A school sports program offering tenpin bowling classes for regional students with disabilities is being hailed by advocates as a "fantastic" step towards changing community expectations.
Rockhampton State High School teacher Sebastian Kilpatrick-Brazier teamed up with the local bowling alley to allow his class the chance to play a sport that was a bit different to their usual offerings.
Sporting Wheelies and Disabled Association general manager of services Kelli Chilton said it often fell to local champions to make services happen.
Mr Kilpatrick-Brazier agreed and said his school was always on the lookout for different activities for their students.
"Other than this, I think there's some soccer as well, some Aussie Rules at school, but there's not too much more than that."
He said tenpin bowling was particularly well suited to students with disabilities because it could easily be modified.
Mats are placed in the alleys to shorten the distance between the bowler and the pins. As students improve, the mats are shortened and they gradually move further and further back.
"It's a very safe environment — they're not out on a footy field in front of 30 other players and 30 or 40 other parents," he said.
"We're just with other kids from our class and coaches, so it's a safe environment for them to get used to it and then they can feel more confident to do it on the weekend if they [want] to."
Ms Chilton said while the actions of Mr Kilpatrick-Brazier and other local champions like him were to be commended, more needed to be done.
Mr Kilpatrick-Brazier said the eight-week bowling program has had huge benefits for his students.
"The kids are excited to come to bowling, so they're excited to come to school," he said.
"There's one student, for example, who would miss three or four days a week just because he didn't want to come to school. But now he comes most days and there's very rarely a day where he's not at school."
Giving disabled kids a go
Fourteen-year-old student Nathan Shaw said he looked forward to the sessions.
"This program is pretty good because it helps us disabled kids go and have some fun," he said.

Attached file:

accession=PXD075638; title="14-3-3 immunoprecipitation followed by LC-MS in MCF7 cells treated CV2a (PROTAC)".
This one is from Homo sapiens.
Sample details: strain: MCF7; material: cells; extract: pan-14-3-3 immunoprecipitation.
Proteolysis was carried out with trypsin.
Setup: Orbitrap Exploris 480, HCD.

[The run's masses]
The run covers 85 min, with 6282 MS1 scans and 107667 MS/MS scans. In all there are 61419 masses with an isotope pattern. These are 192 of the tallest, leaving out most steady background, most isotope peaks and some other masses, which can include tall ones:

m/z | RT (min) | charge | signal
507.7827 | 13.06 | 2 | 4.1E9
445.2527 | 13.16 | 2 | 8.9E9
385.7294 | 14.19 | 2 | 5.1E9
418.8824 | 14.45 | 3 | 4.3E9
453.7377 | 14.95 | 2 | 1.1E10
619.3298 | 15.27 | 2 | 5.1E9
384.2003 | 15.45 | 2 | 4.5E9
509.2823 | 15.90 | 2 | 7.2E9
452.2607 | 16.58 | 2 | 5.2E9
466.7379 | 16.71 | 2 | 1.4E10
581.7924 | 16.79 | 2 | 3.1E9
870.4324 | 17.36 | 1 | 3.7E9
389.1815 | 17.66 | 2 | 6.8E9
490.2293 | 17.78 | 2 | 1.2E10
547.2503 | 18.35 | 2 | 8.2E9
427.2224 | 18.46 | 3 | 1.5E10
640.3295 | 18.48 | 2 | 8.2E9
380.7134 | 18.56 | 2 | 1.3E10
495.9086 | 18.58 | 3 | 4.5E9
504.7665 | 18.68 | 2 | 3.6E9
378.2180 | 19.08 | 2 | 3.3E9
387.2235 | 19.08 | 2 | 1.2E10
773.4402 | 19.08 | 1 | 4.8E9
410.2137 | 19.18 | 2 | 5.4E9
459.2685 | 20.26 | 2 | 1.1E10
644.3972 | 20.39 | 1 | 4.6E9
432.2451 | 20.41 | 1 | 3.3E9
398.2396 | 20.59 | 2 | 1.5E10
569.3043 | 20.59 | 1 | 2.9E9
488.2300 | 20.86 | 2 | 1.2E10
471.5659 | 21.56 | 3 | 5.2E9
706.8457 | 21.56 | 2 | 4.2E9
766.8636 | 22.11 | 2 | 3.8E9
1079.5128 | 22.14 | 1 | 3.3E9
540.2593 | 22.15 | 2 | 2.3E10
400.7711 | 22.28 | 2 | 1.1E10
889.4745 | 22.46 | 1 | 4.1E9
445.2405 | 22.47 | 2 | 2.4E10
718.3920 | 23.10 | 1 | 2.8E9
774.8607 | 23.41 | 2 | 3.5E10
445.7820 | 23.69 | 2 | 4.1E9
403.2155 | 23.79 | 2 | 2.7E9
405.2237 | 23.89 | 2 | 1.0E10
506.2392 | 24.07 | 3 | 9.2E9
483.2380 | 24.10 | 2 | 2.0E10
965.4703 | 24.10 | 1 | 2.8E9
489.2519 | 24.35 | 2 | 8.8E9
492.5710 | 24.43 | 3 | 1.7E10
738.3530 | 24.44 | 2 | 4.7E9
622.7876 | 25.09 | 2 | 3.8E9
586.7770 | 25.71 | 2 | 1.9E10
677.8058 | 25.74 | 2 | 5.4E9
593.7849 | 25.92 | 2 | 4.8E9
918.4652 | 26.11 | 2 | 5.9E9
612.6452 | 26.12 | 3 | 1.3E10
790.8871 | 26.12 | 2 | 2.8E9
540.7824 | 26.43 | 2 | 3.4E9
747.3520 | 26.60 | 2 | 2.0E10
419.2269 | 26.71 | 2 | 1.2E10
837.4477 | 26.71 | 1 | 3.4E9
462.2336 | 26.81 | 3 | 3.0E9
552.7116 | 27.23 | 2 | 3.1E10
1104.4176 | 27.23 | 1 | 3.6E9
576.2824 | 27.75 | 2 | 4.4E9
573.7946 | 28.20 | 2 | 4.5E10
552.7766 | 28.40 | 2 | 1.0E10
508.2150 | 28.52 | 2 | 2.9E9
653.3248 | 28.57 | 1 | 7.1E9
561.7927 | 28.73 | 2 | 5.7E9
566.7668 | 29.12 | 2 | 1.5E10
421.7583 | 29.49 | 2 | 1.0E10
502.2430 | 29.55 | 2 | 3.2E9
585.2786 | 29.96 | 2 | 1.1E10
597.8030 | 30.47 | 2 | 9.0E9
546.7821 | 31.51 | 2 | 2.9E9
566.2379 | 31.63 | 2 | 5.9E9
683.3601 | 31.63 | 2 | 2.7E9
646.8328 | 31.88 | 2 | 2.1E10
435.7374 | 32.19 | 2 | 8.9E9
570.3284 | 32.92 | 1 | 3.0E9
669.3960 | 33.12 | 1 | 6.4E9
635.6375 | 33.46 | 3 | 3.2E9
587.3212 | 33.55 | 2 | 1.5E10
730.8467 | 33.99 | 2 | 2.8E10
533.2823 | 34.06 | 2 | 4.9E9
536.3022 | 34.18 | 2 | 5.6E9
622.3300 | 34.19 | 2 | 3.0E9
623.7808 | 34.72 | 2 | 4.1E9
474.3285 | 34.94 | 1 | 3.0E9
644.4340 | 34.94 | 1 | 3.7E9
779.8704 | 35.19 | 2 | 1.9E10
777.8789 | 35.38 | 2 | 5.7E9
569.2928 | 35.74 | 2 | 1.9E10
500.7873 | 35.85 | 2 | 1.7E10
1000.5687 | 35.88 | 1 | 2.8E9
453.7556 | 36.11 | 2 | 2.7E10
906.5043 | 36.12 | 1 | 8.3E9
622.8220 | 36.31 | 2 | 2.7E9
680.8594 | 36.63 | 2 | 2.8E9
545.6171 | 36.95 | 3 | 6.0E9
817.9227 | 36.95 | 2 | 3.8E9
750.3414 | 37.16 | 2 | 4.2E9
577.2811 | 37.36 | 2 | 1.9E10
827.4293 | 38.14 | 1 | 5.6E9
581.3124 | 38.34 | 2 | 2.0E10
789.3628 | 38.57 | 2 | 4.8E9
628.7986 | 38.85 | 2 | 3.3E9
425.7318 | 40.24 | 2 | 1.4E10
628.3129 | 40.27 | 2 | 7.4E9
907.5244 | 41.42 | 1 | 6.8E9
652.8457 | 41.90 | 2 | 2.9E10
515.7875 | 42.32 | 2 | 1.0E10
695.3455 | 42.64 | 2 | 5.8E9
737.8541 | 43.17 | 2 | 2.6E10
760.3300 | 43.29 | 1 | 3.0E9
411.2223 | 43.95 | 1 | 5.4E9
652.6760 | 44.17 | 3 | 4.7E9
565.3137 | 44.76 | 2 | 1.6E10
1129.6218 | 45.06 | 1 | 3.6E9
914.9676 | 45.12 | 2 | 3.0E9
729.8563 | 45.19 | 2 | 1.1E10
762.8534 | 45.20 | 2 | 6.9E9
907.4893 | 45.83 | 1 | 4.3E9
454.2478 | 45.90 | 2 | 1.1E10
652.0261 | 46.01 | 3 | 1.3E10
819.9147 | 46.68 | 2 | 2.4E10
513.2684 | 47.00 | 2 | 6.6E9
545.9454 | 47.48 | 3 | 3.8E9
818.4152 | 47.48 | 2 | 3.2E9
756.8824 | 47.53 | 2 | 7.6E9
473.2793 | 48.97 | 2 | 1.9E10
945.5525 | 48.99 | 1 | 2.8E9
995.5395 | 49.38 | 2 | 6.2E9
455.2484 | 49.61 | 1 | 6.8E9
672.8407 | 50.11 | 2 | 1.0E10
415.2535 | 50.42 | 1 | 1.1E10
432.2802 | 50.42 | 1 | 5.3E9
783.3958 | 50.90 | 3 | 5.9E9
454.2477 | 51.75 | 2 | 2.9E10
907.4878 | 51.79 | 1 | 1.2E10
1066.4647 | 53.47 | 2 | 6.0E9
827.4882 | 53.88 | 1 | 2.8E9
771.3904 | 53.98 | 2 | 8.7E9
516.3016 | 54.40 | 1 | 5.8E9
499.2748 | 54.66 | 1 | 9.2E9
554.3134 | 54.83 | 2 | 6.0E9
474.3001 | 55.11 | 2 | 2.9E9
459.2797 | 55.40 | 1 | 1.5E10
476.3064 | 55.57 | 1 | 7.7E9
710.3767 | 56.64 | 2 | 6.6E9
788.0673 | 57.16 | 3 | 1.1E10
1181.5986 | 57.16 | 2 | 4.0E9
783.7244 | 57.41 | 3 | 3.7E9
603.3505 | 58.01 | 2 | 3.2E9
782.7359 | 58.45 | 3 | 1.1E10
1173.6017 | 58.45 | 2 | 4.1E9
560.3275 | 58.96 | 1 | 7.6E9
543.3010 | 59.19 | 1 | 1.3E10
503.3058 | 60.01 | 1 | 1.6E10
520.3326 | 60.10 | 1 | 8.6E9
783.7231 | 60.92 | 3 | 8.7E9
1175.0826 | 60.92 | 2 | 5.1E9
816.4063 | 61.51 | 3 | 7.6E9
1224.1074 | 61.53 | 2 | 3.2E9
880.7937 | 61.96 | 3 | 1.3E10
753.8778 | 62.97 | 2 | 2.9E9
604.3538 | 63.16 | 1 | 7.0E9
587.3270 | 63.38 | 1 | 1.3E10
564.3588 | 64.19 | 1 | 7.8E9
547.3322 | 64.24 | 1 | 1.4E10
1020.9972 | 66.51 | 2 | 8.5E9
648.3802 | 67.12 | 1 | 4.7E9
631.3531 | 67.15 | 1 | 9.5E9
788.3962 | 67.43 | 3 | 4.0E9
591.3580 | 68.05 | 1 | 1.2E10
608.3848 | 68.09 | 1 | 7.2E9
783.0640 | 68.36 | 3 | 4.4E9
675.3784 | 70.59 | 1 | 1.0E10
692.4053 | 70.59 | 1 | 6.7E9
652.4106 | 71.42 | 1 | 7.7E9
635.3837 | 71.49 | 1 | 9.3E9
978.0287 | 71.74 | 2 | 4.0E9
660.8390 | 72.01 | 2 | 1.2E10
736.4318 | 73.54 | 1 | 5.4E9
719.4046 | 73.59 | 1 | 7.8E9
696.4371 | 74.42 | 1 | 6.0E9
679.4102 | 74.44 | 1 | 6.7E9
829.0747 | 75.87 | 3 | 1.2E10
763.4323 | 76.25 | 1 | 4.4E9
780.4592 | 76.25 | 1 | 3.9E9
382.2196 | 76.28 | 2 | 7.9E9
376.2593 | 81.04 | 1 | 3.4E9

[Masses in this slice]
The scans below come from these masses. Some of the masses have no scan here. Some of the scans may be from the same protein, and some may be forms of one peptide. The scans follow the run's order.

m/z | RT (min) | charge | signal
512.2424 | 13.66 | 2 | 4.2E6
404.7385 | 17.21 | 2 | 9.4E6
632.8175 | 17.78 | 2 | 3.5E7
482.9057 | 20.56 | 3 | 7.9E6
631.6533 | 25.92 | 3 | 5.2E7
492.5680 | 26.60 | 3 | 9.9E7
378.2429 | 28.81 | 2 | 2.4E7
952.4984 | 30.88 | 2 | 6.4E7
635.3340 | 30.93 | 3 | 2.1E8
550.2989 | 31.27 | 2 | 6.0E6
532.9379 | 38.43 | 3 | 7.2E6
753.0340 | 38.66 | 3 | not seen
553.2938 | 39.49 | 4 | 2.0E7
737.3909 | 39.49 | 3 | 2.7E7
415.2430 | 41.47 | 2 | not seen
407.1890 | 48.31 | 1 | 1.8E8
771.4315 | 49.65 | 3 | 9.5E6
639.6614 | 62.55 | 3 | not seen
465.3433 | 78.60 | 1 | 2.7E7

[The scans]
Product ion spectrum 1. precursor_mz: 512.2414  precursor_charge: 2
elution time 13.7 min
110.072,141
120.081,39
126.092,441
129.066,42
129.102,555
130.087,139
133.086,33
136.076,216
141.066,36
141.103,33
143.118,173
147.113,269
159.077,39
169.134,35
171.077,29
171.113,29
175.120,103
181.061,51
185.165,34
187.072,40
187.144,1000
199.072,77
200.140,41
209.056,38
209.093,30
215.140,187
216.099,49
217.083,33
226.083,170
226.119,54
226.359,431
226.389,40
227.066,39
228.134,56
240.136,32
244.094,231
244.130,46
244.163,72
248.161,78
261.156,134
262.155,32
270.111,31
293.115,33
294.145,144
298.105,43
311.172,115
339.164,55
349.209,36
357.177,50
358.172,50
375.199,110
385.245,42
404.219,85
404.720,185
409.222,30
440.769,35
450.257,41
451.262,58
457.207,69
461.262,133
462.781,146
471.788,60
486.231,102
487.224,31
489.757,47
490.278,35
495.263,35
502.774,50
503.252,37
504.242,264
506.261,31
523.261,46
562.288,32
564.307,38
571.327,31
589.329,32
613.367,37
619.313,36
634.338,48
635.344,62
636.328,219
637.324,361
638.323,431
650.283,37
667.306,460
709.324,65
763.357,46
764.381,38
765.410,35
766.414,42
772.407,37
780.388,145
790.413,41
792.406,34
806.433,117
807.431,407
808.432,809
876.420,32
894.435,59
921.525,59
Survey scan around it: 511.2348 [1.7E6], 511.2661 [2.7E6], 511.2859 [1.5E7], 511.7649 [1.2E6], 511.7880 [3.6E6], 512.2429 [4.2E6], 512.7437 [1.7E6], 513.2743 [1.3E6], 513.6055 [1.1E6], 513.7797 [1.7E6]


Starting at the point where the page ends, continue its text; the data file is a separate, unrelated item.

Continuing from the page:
"I used to be a bad bowler — now I'm pretty good."
Fourteen-year-old Madison Sander said she had noticed more than just an improved bowling average.
"It helps with balance and it helps your muscles," she said.
Mr Kilpatrick-Brazier said there were limited paths for children with disabilities to play at a competitive level in sports.
"It gives the kids an opportunity to participate in a sport that's not just at a local level, like these kids could go and take it from here to a state championship or a national championship or the Olympics as well," he said.
"It gives them a chance to do something that's different, unique, and can take them a long way in life."
More work to be done
Ms Chilton said, right across the country, regional communities were calling out for more.
"People are keen to do more but they're not sure what's available in their local community; they're not sure how to get started and they'd really like to see more in the local community," she said.
"I think those of us who provide sport and physical activity have definitely got work to do."
Ms Chilton said while it was up to service providers and local communities to do more, governments also played a role.
"A local croquet club might be very keen to make sure they're accessible for everybody but they have a very little fundraising budget and they're in a little old hall that's got a couple of stairs," she said.
"Local government being able to supply a reasonably small grant in order to enable them to have a ramp and maybe an accessible toilet — that's not only going to help people with a disability but it's going to help everyone in the community."
She said they also had a role in changing perceptions right across the community.
"If you're promoting your community and in the photos of the marketing material you've got people who are representative of all of your community, then that's going to send a really strong message that Rockhampton is about everybody," she said.
"Those sorts of images stay in people's minds and that sets up an expectation as well."
For now, Mr Kilpatrick-Brazier was focused on changing the sporting horizon for his class.
"There's lots of high fives, cheering and they're just enjoying school really which is what it should be about."